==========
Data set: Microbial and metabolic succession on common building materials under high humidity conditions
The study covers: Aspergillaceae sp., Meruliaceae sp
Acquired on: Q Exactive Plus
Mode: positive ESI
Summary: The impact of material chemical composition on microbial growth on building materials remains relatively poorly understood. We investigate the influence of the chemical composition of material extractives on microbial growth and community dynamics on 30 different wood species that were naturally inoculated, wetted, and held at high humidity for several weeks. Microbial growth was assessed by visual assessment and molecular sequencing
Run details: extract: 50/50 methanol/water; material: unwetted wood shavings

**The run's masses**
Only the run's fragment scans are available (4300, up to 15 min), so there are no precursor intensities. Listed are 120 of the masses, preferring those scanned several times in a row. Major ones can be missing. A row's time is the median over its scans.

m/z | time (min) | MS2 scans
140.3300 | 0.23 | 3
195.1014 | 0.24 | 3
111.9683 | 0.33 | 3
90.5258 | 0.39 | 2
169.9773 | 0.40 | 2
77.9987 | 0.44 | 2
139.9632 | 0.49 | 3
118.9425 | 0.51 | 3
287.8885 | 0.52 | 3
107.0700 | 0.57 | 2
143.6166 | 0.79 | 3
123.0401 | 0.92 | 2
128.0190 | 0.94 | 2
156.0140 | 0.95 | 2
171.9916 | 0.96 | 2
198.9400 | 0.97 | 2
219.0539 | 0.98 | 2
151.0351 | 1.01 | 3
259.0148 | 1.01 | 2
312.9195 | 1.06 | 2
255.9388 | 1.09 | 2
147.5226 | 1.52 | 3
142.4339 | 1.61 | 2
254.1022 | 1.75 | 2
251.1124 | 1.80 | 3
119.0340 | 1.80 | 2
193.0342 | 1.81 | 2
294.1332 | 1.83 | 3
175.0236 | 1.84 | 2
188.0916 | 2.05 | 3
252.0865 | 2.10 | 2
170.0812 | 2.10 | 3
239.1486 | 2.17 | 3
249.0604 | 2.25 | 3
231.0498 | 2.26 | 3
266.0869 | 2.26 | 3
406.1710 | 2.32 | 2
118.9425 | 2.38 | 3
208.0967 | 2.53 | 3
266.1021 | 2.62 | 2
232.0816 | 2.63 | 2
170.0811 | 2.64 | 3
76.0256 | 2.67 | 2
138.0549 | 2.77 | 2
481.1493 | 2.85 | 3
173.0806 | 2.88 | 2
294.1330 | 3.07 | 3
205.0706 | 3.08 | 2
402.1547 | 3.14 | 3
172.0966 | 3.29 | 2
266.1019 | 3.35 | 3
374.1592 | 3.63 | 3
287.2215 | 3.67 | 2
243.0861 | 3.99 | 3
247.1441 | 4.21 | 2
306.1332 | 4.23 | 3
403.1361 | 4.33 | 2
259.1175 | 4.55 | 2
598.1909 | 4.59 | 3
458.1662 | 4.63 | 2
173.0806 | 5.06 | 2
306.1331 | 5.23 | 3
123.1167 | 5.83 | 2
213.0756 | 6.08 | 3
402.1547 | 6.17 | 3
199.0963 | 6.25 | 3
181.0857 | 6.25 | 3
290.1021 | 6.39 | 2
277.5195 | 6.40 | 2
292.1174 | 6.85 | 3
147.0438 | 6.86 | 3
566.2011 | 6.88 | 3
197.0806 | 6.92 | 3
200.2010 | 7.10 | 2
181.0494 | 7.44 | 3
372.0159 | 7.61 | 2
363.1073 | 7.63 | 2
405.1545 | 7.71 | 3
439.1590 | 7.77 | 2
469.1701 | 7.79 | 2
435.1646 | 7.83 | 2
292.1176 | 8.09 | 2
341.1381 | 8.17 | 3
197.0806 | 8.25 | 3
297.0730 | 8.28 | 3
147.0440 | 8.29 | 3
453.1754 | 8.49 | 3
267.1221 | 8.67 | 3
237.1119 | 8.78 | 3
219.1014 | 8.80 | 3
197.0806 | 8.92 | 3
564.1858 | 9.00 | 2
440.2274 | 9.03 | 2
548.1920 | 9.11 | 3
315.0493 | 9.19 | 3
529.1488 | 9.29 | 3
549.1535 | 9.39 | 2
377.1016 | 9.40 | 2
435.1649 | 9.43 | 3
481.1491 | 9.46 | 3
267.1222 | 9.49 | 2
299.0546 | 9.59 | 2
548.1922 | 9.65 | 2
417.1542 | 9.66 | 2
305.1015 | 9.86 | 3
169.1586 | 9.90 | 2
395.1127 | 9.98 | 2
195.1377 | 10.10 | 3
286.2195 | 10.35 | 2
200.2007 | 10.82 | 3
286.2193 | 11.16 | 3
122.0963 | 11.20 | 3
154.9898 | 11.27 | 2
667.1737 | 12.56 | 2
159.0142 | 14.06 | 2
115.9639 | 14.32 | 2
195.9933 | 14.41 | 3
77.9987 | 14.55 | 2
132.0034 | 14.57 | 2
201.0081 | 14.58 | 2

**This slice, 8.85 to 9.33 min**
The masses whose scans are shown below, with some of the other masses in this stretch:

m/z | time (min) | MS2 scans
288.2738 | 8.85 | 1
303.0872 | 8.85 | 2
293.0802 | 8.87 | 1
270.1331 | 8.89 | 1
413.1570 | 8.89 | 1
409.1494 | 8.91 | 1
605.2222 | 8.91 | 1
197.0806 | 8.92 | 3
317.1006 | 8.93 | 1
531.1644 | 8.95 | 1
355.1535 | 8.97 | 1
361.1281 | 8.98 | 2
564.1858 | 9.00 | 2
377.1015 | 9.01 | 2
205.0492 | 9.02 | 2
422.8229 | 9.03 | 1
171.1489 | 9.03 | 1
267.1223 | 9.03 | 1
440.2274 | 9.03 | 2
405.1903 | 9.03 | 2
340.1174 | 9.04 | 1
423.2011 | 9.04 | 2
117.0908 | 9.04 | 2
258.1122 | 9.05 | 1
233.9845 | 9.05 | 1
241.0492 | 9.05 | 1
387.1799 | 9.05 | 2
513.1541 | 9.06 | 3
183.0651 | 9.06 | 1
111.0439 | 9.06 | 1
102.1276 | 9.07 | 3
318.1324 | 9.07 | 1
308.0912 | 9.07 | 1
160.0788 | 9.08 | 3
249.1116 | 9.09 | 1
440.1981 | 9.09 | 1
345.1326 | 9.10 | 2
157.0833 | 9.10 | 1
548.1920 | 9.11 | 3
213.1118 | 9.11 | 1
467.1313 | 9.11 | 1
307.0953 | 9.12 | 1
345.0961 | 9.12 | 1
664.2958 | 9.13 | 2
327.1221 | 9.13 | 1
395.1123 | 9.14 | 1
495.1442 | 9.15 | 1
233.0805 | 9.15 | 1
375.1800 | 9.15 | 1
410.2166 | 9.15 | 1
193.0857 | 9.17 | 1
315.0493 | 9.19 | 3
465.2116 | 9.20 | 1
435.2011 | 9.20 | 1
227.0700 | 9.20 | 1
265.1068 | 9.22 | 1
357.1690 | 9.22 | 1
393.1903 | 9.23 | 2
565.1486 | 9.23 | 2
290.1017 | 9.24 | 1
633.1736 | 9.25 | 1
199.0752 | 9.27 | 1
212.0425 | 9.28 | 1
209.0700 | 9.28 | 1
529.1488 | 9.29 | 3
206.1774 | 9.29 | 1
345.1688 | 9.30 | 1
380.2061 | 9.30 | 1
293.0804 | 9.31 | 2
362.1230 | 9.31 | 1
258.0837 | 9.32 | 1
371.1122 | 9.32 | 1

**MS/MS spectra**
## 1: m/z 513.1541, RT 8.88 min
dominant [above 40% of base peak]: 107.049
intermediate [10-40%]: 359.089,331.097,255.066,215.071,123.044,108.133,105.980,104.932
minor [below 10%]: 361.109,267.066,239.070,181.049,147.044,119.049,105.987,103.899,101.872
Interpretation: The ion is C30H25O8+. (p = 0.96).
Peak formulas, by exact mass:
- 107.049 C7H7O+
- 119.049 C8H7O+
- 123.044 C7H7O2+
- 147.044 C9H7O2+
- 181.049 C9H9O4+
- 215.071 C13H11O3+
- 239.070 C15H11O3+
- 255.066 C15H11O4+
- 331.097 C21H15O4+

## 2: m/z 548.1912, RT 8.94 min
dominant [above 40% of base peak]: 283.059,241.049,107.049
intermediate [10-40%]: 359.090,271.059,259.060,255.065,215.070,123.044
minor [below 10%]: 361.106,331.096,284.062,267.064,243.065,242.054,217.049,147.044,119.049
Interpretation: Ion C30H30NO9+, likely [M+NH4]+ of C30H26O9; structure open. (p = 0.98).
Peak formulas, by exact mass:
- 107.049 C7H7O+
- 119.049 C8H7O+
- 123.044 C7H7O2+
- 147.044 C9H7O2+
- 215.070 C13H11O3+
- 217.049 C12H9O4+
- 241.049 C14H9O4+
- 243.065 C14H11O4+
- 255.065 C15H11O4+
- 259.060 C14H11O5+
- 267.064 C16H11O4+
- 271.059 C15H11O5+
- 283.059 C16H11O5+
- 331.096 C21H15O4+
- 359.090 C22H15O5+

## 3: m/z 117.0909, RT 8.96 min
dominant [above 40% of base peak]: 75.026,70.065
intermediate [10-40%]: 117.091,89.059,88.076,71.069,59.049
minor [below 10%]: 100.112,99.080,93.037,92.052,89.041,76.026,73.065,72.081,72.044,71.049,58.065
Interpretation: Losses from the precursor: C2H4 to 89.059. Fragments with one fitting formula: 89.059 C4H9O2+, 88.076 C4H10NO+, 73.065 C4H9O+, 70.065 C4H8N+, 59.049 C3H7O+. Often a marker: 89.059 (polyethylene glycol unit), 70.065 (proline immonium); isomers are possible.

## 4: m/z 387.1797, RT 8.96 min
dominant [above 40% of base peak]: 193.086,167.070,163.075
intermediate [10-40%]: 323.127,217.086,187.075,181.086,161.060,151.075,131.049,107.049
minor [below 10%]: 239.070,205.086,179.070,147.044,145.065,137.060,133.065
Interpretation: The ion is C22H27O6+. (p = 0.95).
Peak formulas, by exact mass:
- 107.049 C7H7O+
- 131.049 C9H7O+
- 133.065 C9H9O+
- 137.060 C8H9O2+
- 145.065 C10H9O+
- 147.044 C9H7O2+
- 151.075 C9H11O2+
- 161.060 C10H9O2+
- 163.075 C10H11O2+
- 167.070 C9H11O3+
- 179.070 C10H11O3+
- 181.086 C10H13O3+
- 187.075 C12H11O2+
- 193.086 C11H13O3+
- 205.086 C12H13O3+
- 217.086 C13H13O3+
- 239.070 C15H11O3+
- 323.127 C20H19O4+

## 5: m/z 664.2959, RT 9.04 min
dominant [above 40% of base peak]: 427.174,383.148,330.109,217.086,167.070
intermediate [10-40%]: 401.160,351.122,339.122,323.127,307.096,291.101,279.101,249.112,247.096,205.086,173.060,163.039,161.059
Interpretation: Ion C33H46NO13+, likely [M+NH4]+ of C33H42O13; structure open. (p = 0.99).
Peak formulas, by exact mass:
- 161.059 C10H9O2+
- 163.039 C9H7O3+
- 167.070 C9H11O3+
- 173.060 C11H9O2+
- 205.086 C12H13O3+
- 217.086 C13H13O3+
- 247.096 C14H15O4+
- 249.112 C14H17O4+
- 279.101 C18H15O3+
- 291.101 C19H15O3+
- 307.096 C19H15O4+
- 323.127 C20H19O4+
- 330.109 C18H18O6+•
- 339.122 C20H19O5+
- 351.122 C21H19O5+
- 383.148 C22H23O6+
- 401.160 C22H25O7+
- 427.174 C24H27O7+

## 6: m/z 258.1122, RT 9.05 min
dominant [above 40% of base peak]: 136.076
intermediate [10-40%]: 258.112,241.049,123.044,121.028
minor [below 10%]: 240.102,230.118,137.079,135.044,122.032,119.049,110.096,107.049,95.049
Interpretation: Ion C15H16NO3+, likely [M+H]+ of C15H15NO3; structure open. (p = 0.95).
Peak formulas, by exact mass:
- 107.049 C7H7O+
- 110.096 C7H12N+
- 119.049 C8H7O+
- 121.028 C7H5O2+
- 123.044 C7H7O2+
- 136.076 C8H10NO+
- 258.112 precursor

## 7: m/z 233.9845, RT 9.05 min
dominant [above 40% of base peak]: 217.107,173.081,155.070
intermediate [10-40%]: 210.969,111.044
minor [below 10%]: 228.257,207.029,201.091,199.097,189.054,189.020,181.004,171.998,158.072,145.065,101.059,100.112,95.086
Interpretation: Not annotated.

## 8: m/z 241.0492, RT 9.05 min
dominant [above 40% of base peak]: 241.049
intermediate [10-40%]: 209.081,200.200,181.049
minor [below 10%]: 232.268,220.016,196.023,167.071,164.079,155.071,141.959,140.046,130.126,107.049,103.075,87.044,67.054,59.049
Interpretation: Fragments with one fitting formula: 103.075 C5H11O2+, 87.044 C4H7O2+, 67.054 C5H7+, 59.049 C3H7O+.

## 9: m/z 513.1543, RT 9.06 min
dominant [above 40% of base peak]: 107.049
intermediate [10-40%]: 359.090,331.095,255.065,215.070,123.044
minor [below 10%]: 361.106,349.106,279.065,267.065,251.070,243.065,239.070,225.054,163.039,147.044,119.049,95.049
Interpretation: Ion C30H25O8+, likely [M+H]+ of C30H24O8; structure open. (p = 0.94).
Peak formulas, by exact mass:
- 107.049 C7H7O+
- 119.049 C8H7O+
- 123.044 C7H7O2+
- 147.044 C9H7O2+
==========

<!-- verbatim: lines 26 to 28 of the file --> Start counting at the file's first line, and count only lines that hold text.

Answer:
219.0539 | 0.98 | 2
151.0351 | 1.01 | 3
259.0148 | 1.01 | 2